Technical Program:

The time allocated for each speaker of accepted papers is 20 minutes (15 minutes presentation followed by 5 minutes questions and answers).

All times without a time zone are in Japan Standard Time (JST), UTC+9

(Japan Standard Time)
Start time in your time zone
March 8th
ISCS Plenary Talk: Learning and Forecasts in Autonomous Systems by Prof. Francesco Borrelli
1A1: Optimal Control
1A2: Model Predictive Control
March 9th
Pioneer Award Commemorative Lecture: Congruences and Quotients: Understanding Structural Reduction and Decomposition by Prof. Kai Cai
2A1: Intelligent Control
2A2: Nonlinear Systems
  • The complete list of papers can be found here after you log in to our conference site.
  • The ISCS timetable can also be found at the bottom of MSCS2022 technical program page here.

Special Lectures:

ISCS Plenary Talk

Learning and Forecasts in Autonomous System

Date & Time: Tuesday, March 8, 2022, 9:30-10:20 JST

Francesco Borrelli

Francesco Borrelli

Fanuc Chaired Professor, Department of Mechanical Engineering
University of California, Berkeley

The complexity of modern autonomous systems has grown exponentially in the past decade. Today's control engineers need to deliver high performance autonomy which is safe despite environment uncertainty, is able to effectively interact with humans, and improves system performance by using data processed on local and remote computing platforms.

Employing predictions of system dynamics, human behavior and environment components can facilitate such task. In addition, historical and real-time data can be used to bound forecasts uncertainty, learn model parameters and allow the system to adapt to new tasks.

Our research over the past decade has focused on control design for autonomous systems which systematically incorporate predictions and learning. In this talk I will first provide an overview of the theory and tools that we have developed for the designing of learning predictive controllers. Then, I will focus on recent results that use data to efficiently formulate stochastic control problems which autonomously improve performance in iterative tasks. Throughout the talk I will show the benefits of the proposed techniques by presenting real-world implementations in the area of connected and automated cars, collaborative robotics and large scale solar power plants.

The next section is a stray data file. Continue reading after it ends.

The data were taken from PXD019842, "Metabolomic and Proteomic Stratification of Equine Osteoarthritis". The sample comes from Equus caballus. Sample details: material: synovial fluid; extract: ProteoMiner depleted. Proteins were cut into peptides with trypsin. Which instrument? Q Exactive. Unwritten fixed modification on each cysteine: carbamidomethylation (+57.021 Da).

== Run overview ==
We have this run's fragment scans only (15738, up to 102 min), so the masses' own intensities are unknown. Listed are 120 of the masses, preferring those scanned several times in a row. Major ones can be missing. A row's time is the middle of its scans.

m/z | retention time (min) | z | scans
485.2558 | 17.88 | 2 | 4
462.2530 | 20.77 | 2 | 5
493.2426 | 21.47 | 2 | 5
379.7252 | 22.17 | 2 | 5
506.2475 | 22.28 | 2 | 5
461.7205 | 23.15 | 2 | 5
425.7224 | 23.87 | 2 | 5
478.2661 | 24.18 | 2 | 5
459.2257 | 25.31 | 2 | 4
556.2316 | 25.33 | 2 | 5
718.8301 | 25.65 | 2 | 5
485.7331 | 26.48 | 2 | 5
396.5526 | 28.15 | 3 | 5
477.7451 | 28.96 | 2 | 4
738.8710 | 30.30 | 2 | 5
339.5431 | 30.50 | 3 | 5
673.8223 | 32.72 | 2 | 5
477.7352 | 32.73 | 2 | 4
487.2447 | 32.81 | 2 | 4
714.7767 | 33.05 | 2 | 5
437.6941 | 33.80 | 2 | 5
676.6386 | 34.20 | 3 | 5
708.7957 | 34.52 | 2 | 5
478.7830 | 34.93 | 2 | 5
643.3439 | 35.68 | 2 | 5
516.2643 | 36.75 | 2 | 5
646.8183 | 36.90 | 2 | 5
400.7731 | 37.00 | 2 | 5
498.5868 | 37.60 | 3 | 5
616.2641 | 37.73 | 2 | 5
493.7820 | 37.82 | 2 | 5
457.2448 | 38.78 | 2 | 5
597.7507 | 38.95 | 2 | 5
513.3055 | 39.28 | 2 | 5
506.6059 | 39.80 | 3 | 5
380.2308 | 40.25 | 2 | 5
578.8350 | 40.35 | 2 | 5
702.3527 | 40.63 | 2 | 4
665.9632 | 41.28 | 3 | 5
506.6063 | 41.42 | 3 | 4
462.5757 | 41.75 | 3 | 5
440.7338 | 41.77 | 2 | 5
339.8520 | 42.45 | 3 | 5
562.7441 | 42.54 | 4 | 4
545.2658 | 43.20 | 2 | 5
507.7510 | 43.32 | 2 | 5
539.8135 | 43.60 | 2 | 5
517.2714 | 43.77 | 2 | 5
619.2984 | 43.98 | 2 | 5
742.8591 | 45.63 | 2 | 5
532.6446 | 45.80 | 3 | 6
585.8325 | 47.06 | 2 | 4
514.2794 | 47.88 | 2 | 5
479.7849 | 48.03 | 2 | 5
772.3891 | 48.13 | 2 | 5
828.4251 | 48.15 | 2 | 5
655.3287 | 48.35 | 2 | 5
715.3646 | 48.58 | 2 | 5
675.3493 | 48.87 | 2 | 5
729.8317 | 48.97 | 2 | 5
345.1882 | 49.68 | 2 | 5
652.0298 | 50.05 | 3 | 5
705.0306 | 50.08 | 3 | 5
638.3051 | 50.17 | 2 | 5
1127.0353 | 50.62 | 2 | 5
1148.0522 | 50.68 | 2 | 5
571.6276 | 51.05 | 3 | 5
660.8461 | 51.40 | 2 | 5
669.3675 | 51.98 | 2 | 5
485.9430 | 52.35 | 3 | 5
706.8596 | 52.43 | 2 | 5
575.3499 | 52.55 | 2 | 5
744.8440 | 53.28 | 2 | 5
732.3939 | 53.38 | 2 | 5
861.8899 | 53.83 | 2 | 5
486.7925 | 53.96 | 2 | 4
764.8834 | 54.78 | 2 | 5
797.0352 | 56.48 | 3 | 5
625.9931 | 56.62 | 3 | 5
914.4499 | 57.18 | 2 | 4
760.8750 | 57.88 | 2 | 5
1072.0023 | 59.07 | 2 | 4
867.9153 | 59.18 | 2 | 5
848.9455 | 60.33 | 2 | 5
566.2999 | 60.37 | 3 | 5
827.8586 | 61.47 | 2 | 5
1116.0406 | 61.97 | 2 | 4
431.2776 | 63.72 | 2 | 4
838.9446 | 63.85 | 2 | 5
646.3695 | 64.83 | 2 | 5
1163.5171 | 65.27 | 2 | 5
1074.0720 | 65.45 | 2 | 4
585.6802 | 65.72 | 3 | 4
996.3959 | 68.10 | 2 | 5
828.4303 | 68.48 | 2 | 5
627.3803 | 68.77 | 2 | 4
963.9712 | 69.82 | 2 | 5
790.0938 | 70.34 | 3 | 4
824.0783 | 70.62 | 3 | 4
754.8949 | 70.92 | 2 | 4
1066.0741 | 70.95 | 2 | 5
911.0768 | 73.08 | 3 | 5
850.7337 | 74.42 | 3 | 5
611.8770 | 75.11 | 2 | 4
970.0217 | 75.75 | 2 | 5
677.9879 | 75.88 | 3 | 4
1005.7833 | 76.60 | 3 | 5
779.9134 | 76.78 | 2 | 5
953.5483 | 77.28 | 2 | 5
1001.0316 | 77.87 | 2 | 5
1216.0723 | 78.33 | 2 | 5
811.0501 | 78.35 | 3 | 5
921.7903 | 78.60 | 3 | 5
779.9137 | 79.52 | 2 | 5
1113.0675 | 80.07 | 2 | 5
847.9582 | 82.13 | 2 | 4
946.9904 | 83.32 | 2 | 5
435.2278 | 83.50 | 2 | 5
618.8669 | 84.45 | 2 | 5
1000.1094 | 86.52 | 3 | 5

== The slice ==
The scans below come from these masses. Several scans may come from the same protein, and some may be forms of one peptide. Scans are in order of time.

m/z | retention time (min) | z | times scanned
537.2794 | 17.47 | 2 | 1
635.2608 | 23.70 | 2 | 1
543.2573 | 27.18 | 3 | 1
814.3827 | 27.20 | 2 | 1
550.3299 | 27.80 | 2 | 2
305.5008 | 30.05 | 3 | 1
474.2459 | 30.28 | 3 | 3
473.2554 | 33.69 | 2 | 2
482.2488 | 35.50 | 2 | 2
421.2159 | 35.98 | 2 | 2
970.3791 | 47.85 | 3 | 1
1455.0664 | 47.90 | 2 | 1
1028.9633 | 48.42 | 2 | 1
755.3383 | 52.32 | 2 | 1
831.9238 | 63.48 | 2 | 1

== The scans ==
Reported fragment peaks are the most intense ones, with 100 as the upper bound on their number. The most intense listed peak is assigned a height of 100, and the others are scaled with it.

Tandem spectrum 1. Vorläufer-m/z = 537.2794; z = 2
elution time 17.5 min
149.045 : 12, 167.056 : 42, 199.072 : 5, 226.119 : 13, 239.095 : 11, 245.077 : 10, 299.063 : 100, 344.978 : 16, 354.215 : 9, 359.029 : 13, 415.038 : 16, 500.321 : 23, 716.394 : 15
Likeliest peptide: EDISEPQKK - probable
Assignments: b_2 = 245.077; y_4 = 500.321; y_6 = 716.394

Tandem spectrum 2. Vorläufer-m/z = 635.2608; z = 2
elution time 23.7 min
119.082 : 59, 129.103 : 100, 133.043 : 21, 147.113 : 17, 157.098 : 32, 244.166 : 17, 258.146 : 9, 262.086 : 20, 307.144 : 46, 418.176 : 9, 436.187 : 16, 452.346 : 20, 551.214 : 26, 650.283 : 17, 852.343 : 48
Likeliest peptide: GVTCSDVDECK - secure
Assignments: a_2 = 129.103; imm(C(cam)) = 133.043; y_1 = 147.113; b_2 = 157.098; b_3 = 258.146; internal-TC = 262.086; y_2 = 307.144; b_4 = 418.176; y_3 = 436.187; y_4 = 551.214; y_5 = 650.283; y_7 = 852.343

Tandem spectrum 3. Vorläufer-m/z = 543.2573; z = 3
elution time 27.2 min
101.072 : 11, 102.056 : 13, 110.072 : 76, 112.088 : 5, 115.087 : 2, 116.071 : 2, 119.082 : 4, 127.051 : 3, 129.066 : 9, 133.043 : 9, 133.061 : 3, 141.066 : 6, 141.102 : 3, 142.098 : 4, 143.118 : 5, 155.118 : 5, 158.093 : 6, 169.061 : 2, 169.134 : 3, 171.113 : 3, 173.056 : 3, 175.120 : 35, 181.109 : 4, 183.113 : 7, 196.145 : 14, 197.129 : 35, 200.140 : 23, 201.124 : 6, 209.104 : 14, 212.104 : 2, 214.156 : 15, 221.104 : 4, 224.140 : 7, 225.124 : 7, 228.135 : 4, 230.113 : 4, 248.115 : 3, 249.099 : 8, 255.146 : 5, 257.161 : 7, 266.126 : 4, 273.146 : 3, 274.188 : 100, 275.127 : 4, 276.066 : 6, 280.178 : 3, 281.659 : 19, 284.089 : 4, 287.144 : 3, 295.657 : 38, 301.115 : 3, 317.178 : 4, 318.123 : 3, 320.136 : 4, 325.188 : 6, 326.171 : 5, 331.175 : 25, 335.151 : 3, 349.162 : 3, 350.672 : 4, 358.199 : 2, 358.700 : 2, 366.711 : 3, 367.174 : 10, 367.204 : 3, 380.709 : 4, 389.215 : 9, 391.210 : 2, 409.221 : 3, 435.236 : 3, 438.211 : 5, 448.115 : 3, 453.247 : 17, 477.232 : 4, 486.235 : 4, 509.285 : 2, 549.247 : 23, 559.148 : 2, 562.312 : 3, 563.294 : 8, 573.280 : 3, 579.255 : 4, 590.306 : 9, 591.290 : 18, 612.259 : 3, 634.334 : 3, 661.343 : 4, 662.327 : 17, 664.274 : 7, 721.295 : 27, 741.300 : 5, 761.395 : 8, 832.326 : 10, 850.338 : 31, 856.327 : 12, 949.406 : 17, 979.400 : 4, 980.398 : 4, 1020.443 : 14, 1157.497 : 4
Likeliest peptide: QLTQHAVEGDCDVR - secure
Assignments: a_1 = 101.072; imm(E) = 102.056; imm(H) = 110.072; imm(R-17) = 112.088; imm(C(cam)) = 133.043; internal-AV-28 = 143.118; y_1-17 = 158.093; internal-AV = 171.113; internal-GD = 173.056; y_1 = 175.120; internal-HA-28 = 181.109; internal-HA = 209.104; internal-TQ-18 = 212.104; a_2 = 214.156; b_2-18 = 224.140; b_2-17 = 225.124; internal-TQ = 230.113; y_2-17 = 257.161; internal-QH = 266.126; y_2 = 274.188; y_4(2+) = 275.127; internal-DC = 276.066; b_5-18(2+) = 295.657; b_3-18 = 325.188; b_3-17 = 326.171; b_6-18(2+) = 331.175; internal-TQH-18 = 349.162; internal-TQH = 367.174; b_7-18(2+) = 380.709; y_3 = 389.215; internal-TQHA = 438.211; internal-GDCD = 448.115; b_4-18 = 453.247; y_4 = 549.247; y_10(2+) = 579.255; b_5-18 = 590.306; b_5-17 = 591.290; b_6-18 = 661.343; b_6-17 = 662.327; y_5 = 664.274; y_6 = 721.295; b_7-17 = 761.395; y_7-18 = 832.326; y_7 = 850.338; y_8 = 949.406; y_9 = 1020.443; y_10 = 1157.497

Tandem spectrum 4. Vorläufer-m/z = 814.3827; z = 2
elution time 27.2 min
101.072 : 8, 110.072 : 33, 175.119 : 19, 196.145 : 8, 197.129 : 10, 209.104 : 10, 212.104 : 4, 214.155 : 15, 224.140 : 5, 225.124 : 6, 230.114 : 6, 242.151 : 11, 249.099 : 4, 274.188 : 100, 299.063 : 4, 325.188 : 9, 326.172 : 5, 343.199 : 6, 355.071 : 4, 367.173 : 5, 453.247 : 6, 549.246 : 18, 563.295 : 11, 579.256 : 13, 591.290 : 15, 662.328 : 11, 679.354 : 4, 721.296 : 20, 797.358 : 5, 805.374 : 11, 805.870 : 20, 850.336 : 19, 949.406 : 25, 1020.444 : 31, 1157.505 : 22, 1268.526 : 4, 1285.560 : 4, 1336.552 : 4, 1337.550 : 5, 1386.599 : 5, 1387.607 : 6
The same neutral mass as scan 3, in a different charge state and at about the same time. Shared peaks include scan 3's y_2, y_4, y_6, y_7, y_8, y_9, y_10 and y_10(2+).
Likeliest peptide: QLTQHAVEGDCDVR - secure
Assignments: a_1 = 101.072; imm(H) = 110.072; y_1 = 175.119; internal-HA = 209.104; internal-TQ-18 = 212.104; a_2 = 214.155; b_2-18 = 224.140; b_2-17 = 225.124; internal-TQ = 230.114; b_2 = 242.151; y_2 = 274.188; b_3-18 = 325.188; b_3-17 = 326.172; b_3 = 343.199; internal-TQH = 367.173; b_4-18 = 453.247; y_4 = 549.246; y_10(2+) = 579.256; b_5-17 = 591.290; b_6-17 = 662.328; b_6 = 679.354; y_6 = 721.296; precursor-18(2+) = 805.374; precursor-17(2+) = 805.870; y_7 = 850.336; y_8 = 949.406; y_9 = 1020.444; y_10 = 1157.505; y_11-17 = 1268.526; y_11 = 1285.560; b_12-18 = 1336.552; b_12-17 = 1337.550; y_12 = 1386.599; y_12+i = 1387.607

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Francesco Borrelli received the `Laurea' degree in computer science engineering in 1998 from the University of Naples `Federico II', Italy. In 2002 he received the PhD from the Automatic Control Laboratory at ETH-Zurich, Switzerland. He is currently a Professor at the Department of Mechanical Engineering of the University of California at Berkeley, USA. He is the author of more than one hundred fifty publications in the field of predictive control. He is author of the book Predictive Control published by Cambridge University Press, the winner of the 2009 NSF CAREER Award and the winner of the 2012 IEEE Control System Technology Award. In 2016 he was elected IEEE fellow. In 2017 he was awarded the Industrial Achievement Award by the International Federation of Automatic Control (IFAC) Council.